To avoid being monitored or arrested, preachers in Jiangxi lead members of their congregation to a distant meeting venue very early in the mornings.
At four o’clock in the morning, the faint light from a flashlight flickered slightly in the bitterly cold wind. It is deep into the winter season and an elderly Christian named Qu Mei, pseudonym, along with a few of her elderly brothers and sisters from church are traversing the mountain road on their way to the meeting venue. The mountain road is less than one meter wide and is on a steep slope. The slope is covered with a thin layer of frost. To one side of the mountain road there is a steep precipice. Vehicles are unable to pass, so the Christians have no choice but to travel by foot.
“It isn’t slippery on this side. There is ice over there; it’s slippery,” the elderly Christian walking at the front and leading the way said as he carefully extended his foot to try the road ahead. Only after he confirmed that it wasn’t slippery do the others, who are following closely behind, continue walking forward one by one.
This is how a few elderly Christians from a house church in Jiangxi Province’s Jiujiang city got to worship service.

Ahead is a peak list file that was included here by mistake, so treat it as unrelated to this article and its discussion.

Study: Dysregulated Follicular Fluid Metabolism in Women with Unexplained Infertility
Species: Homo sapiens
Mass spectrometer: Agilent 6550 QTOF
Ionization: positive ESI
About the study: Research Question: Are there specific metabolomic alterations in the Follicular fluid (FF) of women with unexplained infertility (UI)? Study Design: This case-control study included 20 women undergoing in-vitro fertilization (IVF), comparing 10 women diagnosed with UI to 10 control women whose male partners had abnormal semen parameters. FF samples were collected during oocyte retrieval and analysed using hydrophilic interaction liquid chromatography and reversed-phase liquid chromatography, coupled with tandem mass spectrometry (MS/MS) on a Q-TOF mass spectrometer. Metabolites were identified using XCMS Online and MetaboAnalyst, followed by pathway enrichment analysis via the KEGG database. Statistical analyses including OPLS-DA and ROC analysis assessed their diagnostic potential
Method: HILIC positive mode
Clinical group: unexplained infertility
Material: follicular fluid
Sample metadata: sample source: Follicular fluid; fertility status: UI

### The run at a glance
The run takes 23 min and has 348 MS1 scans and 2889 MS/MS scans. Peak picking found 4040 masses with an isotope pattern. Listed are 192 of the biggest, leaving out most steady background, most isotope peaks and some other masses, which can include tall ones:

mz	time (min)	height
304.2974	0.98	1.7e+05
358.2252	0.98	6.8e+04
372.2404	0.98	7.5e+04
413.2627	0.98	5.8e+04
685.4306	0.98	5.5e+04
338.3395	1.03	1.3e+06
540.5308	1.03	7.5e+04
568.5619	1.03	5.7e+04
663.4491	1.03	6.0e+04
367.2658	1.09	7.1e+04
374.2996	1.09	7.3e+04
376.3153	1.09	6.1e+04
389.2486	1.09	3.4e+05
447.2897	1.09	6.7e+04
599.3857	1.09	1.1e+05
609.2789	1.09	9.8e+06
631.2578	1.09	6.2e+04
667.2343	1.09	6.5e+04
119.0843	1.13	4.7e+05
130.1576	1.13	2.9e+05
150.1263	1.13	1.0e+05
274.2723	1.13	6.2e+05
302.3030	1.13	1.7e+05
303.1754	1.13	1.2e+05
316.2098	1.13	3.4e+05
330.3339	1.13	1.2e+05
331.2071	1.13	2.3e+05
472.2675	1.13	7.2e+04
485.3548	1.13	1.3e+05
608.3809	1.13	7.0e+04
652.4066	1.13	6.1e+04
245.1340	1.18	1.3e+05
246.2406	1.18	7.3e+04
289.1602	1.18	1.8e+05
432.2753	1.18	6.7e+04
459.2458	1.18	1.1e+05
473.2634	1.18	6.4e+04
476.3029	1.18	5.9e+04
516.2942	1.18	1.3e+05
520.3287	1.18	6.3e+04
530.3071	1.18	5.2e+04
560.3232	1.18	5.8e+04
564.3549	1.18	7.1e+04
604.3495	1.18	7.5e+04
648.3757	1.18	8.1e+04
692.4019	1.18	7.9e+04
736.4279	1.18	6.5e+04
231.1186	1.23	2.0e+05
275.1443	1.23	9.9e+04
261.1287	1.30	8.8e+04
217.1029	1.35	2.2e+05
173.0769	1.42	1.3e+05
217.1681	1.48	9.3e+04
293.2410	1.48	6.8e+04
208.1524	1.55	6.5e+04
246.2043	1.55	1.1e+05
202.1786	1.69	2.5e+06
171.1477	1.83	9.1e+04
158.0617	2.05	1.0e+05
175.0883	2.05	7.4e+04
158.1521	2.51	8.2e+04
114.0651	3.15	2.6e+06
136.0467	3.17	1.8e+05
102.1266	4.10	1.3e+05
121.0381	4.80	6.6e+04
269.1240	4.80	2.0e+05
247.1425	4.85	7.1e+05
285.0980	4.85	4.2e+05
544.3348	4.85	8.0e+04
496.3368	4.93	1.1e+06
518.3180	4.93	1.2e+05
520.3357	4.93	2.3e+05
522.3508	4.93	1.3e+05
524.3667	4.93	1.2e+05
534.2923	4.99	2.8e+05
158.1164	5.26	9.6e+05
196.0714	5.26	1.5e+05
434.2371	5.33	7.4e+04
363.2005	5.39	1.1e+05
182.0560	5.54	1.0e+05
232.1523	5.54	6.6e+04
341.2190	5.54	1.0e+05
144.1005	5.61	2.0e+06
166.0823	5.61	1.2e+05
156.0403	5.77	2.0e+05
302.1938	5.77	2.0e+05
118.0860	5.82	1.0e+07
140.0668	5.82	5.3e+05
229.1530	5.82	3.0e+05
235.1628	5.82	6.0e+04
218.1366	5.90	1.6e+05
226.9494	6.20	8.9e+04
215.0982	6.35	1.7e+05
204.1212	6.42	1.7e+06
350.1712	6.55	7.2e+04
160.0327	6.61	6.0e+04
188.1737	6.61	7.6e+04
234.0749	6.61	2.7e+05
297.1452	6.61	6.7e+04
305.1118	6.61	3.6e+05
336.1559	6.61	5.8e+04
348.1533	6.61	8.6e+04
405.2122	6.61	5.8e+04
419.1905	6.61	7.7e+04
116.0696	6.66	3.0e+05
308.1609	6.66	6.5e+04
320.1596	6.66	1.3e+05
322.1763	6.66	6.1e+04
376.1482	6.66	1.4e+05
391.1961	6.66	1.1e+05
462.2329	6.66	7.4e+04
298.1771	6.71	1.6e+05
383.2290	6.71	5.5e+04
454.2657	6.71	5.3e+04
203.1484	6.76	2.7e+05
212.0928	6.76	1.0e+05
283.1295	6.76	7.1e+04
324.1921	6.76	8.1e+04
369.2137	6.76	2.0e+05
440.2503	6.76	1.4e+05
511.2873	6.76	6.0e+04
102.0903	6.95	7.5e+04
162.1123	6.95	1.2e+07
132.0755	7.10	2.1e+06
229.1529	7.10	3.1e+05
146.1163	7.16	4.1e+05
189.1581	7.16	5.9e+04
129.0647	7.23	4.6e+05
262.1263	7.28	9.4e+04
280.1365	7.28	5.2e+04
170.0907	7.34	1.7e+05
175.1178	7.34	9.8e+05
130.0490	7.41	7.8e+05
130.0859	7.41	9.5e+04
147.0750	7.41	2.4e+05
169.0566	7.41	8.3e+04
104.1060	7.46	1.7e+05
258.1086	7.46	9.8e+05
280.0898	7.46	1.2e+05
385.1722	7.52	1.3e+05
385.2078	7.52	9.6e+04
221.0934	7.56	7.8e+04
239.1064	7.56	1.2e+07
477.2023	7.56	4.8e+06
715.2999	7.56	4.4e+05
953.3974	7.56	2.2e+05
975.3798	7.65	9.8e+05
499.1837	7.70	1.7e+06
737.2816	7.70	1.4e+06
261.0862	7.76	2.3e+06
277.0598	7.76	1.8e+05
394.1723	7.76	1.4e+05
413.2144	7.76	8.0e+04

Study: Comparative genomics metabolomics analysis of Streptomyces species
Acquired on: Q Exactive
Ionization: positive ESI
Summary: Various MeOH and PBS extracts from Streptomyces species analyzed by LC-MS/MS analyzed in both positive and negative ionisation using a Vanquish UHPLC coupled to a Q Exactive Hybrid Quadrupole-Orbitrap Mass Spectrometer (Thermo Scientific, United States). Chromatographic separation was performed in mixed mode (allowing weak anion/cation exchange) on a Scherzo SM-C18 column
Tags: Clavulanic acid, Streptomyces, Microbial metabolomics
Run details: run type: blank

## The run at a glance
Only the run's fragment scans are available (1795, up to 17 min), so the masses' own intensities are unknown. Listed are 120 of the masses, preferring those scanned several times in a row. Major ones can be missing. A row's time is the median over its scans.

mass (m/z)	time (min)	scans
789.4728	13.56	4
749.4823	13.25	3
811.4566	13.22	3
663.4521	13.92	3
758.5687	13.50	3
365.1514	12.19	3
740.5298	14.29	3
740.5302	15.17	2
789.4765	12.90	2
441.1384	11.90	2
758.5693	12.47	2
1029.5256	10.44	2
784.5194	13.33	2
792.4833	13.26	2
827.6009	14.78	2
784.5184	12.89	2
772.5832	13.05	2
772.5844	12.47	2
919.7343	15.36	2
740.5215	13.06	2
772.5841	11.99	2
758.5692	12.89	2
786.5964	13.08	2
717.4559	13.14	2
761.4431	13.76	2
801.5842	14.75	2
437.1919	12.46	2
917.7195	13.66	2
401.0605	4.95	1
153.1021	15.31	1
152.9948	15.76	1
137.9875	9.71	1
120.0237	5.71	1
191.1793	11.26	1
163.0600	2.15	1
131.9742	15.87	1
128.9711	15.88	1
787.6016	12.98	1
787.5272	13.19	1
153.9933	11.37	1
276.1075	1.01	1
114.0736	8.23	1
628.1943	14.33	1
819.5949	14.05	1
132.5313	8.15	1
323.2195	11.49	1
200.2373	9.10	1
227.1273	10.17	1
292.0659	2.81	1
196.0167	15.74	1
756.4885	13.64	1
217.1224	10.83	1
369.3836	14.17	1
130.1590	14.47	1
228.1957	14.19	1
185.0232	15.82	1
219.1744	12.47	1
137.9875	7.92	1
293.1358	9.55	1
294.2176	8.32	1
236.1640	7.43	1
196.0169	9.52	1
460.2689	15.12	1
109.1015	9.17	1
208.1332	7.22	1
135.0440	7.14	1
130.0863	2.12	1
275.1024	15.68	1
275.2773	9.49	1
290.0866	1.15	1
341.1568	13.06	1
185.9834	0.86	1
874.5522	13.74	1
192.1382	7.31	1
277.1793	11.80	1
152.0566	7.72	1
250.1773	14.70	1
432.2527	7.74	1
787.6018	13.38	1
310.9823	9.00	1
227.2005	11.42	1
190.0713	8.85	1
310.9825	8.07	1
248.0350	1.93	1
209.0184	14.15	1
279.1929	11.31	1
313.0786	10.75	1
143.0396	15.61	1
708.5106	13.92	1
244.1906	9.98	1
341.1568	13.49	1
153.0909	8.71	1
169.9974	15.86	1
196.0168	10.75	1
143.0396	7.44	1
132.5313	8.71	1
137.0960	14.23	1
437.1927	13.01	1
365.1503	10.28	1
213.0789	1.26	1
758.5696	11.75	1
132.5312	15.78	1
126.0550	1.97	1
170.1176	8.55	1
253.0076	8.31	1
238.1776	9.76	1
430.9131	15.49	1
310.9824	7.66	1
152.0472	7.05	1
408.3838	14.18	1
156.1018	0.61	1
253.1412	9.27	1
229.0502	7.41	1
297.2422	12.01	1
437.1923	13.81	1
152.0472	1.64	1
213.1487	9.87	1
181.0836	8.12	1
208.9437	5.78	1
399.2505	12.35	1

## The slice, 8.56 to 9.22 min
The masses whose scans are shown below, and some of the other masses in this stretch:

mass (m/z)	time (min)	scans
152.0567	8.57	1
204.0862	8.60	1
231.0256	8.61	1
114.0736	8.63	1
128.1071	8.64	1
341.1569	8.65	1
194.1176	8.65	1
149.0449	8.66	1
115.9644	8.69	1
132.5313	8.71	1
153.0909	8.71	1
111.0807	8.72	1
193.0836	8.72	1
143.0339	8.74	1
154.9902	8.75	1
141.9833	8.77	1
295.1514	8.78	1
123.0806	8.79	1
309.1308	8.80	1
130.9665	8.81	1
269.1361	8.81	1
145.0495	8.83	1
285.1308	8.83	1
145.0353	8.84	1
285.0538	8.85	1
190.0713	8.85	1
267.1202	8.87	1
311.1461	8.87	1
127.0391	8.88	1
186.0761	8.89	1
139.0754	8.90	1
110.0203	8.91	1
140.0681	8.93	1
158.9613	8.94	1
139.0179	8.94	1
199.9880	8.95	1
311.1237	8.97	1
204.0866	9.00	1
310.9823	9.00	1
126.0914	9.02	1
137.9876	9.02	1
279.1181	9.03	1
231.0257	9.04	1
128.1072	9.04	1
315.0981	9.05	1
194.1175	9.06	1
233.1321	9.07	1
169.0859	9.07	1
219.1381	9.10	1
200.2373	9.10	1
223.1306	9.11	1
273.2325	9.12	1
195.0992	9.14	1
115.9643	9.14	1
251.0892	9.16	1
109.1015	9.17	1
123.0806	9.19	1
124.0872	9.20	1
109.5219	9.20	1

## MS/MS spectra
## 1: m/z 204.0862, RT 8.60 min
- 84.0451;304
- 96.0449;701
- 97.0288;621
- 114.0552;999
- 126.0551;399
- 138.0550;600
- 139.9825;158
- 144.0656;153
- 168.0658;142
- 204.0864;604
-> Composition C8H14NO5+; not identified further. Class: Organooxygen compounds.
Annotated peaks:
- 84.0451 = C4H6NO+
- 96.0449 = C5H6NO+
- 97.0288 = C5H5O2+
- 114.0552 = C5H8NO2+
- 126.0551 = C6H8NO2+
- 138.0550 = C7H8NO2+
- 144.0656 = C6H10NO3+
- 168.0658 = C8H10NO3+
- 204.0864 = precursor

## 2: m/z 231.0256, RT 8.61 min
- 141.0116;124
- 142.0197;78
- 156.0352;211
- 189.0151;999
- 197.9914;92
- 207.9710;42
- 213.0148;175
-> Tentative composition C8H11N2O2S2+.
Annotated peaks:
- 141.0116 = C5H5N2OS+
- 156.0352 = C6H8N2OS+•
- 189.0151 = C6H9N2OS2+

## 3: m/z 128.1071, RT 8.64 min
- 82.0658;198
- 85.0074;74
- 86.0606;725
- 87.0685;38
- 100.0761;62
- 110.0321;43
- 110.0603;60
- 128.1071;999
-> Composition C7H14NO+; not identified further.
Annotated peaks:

The meeting venue where Qu Mei and her fellow church-goers used to attend was shut down by the local government; the pastor in charge of the venue was intimidated and coerced by town government officials into signing a statement promising not to attend house church gatherings. Other preachers were similarly threatened and prohibited from preaching to believers anymore, or else face arrest, but instead, to avoid being monitored or arrested by the authorities, the preachers had no choice but to lead the several followers to a distant meeting venue very early in the mornings.
“I’m in my 60s. There are believers who are older than me, in their 70s or 80s. They’re rather aged and are more likely to slip and fall on this mountain road,” Qu Mei said. “Each time we meet, we have to leave at four o’clock in the morning and reach the meeting place before six. Government personnel start work at eight, so we need to wrap up our gathering before then. We only have this one time to meet every week, so we need to go no matter how difficult it is.”
As the early morning light breaks through the misty fog, about-two-inch-long icicles can be seen clinging to the branches of trees on the mountain. The icicles are just as tenacious as the faith of these believers, who refuse to retreat despite the persecution they are suffering.
“Keep your voice down when singing. If we continue like this, we will be discovered sooner or later,” said the preacher, surnamed Fang, who has been repeatedly threatened and summoned for talks by the authorities.
The room where the gathering is held doesn’t have a door and the glass on some of the windows is broken. As the believers sit together, they are so cold that their noses run. The gathering lasts for less than two hours. As eight o’clock approaches, the gathering ends and the elderly believers hurriedly disperse.
These few hours of hardship are only the tip of the iceberg of what Christians in China face every day under the rule of President Xi Jinping.
Reported by Tang Zhe